Can someone explain what the fuss is about from the Dark Knight Rises Plane scene to a plebeian who has no taste in movies? Why has it become such a joke on both k and tv?
It's an extremely well written scene with so many layers of depth. 2 years on and we've only really scratched the surface.
The exchange between CIA and Bane is one of cinema's high points.
This. Even the "For you" scene is ripe with layers of meanings.
Bane said he was a Big Guy compared to CIA because CIA was part of...well...the CIA and only a smal gear in that organisation while Bane was THE League of Shadows.
So symbolic. So metaphoric. So fucking POETIC!
>2 years on and we've only really scratched the surface.
I have analysed the opening scene of TDKR for over 10,000 hours, every nuance of the scene is well documented in my mind and I know, full well, the true meaning of this masterwork of cinema. I will outline it concisely and briefly for you now:
>Bane: "No one cared who I was until I put on the mask."
By this Bane means that he was a nobody until he took on the persona of Bane, the reputation that surrounds him is what has made him infamous. The "mask" is not the respiratory device that pumps him full of painkillers, the mask is his image as a dangerous individual known the world over for his exploits. From this we can draw parallels with Bruce Wayne and Batman, the mask is an important theme throughout.
>CIA: If I pull that off will you die?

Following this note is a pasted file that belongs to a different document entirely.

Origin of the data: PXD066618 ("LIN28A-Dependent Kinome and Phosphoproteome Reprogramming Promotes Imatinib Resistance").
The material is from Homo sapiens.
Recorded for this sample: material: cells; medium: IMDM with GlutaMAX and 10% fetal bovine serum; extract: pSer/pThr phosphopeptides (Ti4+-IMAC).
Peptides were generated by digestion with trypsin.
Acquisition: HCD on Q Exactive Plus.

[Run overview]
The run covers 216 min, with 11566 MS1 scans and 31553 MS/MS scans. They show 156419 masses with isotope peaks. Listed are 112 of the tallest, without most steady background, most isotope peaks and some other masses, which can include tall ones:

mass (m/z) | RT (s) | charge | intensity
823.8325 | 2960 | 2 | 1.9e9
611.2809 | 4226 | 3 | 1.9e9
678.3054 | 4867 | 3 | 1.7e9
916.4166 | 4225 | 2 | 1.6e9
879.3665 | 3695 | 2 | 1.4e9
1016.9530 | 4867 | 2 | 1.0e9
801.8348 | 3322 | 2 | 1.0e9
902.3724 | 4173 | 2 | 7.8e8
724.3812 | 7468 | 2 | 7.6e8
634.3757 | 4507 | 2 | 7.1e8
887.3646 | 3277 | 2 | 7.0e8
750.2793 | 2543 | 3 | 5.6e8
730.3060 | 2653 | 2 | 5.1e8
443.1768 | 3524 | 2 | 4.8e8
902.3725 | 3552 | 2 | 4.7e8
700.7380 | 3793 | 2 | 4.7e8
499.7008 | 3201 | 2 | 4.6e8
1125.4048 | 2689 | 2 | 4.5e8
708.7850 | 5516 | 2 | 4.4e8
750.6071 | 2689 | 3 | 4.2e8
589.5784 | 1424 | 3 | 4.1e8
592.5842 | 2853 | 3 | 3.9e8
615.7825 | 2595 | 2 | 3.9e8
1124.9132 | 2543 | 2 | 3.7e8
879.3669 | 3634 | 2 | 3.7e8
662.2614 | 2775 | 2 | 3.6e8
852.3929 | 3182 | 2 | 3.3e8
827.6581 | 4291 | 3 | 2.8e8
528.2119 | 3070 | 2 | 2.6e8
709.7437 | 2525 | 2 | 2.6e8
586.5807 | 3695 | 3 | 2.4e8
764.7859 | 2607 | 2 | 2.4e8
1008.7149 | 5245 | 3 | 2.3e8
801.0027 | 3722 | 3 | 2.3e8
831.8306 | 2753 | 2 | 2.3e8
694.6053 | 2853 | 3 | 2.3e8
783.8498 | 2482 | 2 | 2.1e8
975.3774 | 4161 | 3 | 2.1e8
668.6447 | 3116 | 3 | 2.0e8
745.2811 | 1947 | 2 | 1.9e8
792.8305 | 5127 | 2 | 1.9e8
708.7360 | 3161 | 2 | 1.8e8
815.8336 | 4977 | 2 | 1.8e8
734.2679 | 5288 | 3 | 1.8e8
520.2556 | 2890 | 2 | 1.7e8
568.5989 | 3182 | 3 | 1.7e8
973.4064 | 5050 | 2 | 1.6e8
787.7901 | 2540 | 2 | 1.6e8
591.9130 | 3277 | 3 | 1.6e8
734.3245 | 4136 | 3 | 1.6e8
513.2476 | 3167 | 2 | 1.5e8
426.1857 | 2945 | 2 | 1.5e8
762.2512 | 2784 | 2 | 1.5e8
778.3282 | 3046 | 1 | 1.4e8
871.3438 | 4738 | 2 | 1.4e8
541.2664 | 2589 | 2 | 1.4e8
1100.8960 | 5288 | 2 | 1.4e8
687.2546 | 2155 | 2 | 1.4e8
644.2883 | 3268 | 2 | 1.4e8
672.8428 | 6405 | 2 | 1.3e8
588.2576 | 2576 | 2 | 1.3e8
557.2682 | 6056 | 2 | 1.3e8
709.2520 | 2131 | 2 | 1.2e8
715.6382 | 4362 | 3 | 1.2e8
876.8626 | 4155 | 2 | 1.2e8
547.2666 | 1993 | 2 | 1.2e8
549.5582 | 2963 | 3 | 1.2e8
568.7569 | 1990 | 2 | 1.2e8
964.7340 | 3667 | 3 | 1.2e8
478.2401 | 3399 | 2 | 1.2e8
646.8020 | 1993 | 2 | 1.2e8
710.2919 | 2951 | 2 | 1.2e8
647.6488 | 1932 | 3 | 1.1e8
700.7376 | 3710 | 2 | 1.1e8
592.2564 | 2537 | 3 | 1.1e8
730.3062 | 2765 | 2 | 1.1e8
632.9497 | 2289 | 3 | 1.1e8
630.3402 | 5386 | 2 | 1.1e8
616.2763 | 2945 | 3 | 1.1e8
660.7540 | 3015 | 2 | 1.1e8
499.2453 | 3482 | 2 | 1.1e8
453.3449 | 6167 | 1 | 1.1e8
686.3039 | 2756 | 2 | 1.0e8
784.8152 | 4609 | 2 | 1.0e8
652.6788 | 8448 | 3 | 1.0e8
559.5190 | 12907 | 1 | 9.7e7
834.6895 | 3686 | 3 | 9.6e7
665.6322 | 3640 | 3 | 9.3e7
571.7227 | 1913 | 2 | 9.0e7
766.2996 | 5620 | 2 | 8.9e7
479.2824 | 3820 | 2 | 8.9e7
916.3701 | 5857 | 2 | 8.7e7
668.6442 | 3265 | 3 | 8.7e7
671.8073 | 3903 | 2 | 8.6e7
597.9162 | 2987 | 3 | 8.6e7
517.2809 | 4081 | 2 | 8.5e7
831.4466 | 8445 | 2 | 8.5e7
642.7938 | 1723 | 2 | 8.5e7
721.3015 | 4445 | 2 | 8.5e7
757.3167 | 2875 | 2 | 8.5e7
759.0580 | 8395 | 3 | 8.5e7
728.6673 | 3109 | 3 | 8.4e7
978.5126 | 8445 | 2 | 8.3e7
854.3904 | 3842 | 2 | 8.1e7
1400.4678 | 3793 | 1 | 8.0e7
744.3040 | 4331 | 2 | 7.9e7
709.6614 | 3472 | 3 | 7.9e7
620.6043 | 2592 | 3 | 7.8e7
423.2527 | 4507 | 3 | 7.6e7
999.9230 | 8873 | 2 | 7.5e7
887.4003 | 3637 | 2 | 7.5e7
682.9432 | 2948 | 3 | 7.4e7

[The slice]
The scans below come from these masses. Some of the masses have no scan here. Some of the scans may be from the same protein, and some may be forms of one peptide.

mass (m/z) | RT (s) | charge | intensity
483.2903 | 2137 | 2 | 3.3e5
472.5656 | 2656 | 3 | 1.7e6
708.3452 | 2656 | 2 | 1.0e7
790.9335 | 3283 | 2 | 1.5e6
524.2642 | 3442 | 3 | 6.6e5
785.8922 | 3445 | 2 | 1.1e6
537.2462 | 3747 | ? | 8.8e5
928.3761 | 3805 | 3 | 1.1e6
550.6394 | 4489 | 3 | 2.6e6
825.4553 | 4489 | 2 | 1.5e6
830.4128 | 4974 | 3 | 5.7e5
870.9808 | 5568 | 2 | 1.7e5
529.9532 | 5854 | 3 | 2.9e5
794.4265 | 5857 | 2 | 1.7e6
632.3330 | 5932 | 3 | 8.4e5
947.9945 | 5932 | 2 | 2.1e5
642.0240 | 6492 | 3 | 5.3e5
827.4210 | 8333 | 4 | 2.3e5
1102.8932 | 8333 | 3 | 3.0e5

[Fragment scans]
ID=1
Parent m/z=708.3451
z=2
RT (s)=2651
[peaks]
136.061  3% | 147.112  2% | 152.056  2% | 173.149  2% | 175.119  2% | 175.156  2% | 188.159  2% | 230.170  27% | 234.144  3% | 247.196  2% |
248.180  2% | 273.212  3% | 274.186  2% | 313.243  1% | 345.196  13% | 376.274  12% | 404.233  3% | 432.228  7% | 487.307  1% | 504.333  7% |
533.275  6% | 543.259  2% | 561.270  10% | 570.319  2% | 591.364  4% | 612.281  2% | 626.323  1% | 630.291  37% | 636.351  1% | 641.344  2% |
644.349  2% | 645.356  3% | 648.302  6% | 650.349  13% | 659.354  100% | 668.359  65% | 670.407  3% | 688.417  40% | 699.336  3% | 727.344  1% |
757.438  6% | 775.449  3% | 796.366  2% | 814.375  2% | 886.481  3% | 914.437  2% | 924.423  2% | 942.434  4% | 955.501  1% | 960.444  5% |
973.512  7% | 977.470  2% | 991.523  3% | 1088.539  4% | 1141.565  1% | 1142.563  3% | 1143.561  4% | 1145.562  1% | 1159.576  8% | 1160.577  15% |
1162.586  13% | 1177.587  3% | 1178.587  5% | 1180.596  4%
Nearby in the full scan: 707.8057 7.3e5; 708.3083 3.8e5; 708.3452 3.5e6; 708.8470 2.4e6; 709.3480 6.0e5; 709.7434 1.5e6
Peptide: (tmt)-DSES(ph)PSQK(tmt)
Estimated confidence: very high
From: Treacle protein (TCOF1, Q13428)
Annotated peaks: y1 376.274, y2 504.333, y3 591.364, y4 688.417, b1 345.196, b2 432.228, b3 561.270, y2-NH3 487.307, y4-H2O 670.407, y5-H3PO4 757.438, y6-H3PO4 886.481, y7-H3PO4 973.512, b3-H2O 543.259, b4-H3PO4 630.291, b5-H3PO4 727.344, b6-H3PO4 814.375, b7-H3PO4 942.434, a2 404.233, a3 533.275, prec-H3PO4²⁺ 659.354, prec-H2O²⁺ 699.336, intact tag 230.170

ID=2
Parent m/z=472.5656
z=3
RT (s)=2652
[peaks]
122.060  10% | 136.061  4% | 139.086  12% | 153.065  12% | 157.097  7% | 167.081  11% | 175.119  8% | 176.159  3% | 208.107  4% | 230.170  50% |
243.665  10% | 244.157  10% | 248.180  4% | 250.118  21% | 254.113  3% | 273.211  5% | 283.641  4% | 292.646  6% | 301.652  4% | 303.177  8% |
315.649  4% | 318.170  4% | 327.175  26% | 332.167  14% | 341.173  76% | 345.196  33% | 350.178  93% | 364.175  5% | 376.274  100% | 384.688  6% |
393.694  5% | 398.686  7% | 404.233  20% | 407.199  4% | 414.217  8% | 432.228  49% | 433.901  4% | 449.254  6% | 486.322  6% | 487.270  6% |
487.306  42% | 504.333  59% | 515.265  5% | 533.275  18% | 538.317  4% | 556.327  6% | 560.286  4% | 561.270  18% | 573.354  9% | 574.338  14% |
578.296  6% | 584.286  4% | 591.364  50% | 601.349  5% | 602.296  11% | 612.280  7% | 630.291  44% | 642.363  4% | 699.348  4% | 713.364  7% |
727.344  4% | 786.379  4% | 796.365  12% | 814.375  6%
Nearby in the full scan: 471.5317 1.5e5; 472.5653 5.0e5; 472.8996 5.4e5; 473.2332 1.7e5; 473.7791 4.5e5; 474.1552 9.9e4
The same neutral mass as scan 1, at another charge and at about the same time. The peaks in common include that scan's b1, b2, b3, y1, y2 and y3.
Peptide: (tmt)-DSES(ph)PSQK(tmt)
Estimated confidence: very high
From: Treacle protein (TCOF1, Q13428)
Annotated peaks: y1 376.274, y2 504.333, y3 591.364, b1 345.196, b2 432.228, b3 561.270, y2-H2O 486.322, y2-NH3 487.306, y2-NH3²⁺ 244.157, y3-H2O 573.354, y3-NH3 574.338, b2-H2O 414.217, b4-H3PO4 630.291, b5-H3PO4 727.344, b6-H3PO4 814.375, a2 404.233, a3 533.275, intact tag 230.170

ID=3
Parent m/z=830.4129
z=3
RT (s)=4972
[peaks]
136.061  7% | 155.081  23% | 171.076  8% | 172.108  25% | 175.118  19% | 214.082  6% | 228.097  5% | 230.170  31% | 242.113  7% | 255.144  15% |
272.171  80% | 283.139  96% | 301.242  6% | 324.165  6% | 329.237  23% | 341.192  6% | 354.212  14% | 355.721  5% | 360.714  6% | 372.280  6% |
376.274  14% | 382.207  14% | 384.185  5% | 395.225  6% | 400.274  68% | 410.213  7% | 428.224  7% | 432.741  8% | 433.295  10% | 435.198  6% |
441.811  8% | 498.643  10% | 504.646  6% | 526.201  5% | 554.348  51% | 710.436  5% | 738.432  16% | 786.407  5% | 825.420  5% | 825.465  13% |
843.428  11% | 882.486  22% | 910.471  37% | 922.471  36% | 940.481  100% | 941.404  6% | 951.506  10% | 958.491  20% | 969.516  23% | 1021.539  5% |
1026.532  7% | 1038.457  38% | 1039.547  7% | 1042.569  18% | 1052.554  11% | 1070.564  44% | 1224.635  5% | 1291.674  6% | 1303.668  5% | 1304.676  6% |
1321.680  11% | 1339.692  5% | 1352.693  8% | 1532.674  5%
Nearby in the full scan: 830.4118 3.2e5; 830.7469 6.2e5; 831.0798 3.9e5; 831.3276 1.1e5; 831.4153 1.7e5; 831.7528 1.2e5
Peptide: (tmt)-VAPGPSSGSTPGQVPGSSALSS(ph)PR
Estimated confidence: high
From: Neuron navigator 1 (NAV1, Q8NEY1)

If I remove the mask, if I expose you as nothing more than a man will it destroy the essence of what you are?
>Bane: "It would be extremely painful."
It would be a traumatic experience to abandon what I am, an existential crisis of sorts that would be difficult to recover from.
>CIA: You're a big guy.
You're an important person, your reputation is large and your deeds are noteworthy.
>Bane: For you.
For you I am an important person, you are an agent of the CIA who has been actively hunting me. Our importance to somebody, our stature, our largeness is defined by the effect we have on them. To the average person Bane is not a "big guy", but to this agent he is large indeed.
Serious post warning: I don't know about /k/, but for me it's the following:
>the entire plane crash was unnecessary and Bane didn't need to do it
>you're a big guy
>thinking nobody would be curious about bullet holes
>thinking nobody would be curious about wings being miles from fuselage
>thinking anybody would be fueled by a 1/2 cup of blood
Its a poorly thought-out scene and I think it's interesting Nolan expected the audience to not scrutinize it
That's it, I'm fucking done.